Prop 30 gets strong support from educators at all levels

State and county school officials moved to officially endorse Governor Jerry Brown’s tax initiative, Proposition 30, on Friday.

Heavy-hitting school chiefs now lending their support to Prop 30, which will be on the November 6 ballot, include Superintendent of Public Instruction Tom Torlakson, Los Angeles County Superintendent Art Delgado and Los Angeles Unified School District Superintendent John Deasy.

The proposition aims to offset education and state public safety cuts. The initiative proposes to raise the state sales tax by a quarter-cent for 4 years and increase state income taxes over the next 7 years for those making more than $250,000 per year. The governor says the tax hikes would net California $6.8 billion in annual revenue. The initiative also writes a constitutional guarantee for local public safety funding into the state constitution, which can’t be altered without the approval of voters.

Supporters say the passage of Prop 30 is crucial to maintaining the current level of public safety services and to education in the state, which notably has seen $20 billion in cuts during the past few years. The governor wrote a series of mid-year cuts into the most recent state budget to be triggered if the proposition doesn’t pass. K-12 schools, community colleges and CSUs stand to lose $5.4 billion this year via trigger cuts.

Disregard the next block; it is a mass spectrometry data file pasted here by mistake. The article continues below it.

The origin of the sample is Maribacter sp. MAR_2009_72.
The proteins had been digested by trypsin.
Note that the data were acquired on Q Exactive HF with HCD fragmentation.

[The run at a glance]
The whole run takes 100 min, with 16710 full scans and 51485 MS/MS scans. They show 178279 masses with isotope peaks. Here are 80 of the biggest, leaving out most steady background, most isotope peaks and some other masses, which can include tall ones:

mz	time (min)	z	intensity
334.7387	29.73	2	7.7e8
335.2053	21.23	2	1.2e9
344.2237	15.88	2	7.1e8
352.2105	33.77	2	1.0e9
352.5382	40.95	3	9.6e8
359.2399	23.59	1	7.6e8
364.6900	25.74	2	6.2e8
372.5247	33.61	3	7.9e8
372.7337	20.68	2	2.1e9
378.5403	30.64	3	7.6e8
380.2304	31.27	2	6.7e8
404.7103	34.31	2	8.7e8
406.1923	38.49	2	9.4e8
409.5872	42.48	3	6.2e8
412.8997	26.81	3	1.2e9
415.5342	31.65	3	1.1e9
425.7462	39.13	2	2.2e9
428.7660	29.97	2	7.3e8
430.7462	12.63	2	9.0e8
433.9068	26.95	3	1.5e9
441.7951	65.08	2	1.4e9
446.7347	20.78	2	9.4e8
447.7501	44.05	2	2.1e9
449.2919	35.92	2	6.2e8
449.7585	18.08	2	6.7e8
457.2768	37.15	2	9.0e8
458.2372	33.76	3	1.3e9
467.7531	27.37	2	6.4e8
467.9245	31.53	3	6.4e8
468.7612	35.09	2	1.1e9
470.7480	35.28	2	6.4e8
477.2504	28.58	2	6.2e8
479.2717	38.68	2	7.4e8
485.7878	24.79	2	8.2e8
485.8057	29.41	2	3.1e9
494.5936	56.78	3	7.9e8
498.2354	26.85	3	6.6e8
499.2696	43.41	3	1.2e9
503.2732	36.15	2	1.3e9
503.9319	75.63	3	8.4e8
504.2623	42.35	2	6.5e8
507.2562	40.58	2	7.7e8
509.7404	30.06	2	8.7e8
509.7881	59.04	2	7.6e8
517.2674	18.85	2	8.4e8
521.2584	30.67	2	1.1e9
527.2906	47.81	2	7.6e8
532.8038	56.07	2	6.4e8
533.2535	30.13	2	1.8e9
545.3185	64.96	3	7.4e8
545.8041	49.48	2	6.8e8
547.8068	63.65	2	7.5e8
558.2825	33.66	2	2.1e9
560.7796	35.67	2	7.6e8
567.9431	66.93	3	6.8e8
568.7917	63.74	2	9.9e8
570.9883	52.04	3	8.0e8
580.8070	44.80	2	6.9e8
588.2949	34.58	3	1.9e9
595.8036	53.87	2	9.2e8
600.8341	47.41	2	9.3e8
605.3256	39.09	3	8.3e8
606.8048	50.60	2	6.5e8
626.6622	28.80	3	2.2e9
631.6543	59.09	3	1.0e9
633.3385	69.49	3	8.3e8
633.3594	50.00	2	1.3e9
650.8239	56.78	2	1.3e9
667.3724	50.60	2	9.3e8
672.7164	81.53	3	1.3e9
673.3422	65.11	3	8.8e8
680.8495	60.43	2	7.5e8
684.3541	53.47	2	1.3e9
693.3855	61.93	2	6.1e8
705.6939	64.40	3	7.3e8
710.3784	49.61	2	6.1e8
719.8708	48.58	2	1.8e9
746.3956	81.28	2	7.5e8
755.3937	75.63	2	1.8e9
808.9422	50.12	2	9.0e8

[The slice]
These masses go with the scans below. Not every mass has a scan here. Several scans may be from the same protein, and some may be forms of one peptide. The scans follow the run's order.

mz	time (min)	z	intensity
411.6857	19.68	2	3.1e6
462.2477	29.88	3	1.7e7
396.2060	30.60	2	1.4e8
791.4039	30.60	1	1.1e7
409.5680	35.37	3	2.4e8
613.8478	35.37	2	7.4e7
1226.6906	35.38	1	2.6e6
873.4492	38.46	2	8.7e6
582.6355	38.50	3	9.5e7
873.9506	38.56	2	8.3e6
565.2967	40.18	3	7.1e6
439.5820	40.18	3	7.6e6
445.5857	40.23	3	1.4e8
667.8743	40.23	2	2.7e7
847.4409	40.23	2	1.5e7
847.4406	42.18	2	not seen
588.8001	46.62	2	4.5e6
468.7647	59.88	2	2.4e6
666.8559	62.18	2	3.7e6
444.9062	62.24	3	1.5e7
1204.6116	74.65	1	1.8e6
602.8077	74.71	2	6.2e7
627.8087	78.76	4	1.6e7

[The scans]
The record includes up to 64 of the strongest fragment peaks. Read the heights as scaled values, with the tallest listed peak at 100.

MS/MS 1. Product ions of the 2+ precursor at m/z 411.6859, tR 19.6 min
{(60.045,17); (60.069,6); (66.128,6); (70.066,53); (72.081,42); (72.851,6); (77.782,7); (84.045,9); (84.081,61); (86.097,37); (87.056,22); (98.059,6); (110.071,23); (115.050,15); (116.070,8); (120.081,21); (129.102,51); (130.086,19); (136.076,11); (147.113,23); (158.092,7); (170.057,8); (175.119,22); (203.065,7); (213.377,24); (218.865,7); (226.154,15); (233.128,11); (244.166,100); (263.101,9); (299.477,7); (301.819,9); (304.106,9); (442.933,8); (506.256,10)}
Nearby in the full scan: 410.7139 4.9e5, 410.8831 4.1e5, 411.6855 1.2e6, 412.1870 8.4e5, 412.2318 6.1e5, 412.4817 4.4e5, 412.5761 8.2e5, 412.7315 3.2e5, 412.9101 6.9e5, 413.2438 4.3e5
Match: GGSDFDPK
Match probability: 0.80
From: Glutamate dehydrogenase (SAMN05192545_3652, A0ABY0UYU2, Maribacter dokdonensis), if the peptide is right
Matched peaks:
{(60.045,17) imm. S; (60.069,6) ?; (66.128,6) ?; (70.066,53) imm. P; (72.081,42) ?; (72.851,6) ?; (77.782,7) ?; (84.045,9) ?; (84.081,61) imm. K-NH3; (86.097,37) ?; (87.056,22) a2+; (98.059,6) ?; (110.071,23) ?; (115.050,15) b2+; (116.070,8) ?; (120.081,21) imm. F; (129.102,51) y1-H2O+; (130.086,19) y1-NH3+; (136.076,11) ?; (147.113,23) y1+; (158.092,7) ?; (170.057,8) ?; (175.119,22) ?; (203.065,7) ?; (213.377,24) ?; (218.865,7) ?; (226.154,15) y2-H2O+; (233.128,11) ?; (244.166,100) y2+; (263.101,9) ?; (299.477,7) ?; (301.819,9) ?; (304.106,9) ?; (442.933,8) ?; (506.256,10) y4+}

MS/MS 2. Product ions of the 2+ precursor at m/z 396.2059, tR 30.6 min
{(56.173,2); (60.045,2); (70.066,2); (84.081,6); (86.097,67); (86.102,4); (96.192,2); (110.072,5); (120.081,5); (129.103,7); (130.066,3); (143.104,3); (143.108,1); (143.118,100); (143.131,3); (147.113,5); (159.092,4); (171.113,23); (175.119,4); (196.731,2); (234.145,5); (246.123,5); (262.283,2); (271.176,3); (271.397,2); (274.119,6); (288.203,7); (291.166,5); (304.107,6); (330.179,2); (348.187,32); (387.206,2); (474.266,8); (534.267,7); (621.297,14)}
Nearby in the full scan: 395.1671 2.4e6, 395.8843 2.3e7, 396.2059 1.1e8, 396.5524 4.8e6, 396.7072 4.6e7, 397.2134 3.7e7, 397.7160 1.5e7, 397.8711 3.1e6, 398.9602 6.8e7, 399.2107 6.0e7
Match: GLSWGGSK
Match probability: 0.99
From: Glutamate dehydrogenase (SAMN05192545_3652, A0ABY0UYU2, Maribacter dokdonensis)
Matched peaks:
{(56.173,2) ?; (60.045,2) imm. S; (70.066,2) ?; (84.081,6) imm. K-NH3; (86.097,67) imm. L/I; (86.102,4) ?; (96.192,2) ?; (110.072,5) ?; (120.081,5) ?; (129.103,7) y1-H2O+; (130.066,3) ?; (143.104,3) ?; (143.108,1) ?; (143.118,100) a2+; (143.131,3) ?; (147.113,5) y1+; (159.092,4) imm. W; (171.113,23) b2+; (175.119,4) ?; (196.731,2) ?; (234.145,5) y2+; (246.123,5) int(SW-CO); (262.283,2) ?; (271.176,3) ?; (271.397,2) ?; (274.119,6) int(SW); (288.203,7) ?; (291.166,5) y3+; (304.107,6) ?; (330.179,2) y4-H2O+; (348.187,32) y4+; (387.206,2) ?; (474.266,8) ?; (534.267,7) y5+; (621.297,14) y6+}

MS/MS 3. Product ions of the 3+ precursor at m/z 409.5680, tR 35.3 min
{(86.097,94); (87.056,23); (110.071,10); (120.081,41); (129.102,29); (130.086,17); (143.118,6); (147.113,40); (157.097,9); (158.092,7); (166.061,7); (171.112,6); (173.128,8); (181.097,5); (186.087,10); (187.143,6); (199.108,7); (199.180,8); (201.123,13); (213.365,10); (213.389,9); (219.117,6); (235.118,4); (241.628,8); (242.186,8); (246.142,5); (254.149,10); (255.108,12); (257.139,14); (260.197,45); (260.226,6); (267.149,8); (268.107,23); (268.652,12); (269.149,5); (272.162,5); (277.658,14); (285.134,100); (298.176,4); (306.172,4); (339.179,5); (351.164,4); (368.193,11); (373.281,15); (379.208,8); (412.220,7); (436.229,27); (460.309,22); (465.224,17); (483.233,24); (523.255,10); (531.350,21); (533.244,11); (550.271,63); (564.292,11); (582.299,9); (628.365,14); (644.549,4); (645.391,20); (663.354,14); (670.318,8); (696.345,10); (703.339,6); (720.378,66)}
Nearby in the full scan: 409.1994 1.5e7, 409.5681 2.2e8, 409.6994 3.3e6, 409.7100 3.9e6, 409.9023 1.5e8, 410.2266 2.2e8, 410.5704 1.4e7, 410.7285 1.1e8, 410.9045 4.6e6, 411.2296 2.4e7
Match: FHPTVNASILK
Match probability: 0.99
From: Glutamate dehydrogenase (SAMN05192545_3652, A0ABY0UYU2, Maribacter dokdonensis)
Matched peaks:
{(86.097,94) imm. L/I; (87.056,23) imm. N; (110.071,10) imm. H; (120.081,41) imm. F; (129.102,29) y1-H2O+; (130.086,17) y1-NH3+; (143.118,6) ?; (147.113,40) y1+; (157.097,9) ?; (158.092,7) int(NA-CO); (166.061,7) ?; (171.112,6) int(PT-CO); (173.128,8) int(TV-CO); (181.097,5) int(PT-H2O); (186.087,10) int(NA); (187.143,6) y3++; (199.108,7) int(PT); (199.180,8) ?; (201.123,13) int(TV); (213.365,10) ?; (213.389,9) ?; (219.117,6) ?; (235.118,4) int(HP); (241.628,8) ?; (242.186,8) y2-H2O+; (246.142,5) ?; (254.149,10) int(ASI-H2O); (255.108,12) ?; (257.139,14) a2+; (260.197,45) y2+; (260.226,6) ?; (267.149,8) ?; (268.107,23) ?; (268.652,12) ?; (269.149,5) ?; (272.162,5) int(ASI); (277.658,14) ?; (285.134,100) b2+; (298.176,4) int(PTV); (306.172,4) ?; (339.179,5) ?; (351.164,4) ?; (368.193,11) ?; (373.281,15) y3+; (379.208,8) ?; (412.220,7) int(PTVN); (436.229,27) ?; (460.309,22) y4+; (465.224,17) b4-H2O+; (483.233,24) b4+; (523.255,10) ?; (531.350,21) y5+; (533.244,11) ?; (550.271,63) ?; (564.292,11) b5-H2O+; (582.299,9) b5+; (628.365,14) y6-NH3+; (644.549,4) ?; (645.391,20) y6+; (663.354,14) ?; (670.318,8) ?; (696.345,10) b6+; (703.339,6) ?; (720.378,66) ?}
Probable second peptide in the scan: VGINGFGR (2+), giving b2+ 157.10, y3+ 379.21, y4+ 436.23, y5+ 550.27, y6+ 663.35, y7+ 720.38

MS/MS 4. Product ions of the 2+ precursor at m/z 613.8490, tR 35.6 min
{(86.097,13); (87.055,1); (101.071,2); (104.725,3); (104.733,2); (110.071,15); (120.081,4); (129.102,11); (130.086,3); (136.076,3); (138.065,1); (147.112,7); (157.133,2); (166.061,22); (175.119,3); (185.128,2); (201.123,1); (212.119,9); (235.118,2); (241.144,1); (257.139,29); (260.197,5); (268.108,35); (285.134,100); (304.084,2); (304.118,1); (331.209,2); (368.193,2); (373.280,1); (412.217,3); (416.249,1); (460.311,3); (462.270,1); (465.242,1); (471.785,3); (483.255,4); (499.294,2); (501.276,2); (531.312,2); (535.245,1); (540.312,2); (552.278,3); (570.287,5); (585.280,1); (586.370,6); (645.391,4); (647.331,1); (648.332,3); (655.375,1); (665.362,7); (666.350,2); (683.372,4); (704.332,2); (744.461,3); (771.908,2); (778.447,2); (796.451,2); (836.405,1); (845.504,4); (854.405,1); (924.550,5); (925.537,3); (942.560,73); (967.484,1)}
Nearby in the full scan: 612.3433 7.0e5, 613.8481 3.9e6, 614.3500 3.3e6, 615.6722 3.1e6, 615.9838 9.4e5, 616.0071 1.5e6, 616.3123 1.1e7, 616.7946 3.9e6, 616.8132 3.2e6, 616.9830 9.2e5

Some opponents have criticized the fact that Governor Brown has used the threat of trigger cuts to garner support for Prop 30, saying he is essentially holding the children of California hostage, noting that the monies raised are put into the state’s general fund with no guarantee that it will be spent on students. Proponents of the initiative say that, in the face of ever-dwindling resources, he had no other choice.

“If Prop 30 fails, it will be a disaster for the Los Angeles Unified School District,” Mr. Deasy said. “We would be threatened with having to close the school year 3 weeks early, which would have a tremendously negative impact on all our students.”

Mr. Delgado agreed, adding his thoughts to the issue. “Voters have a clear choice this November on whether to invest in our California children or to continue the current trend of the underfunding of our schools that now puts our state among the lowest in the nation in funding support of our education system.”

At the local level, the Claremont Unified School District Board of Education voted in early October to give its unanimous support to Proposition 30.

“It is important to the health of not only our school district, but of school districts across California, that Prop 30 passes so we can avoid further restrictions to our revenue,” Claremont Superintendent of Schools Jim Elsasser emphasized. “Our revenue has been reduced significantly since 2008-2009. It makes our work more and more difficult when we are working with less.”

—Sarah Torribio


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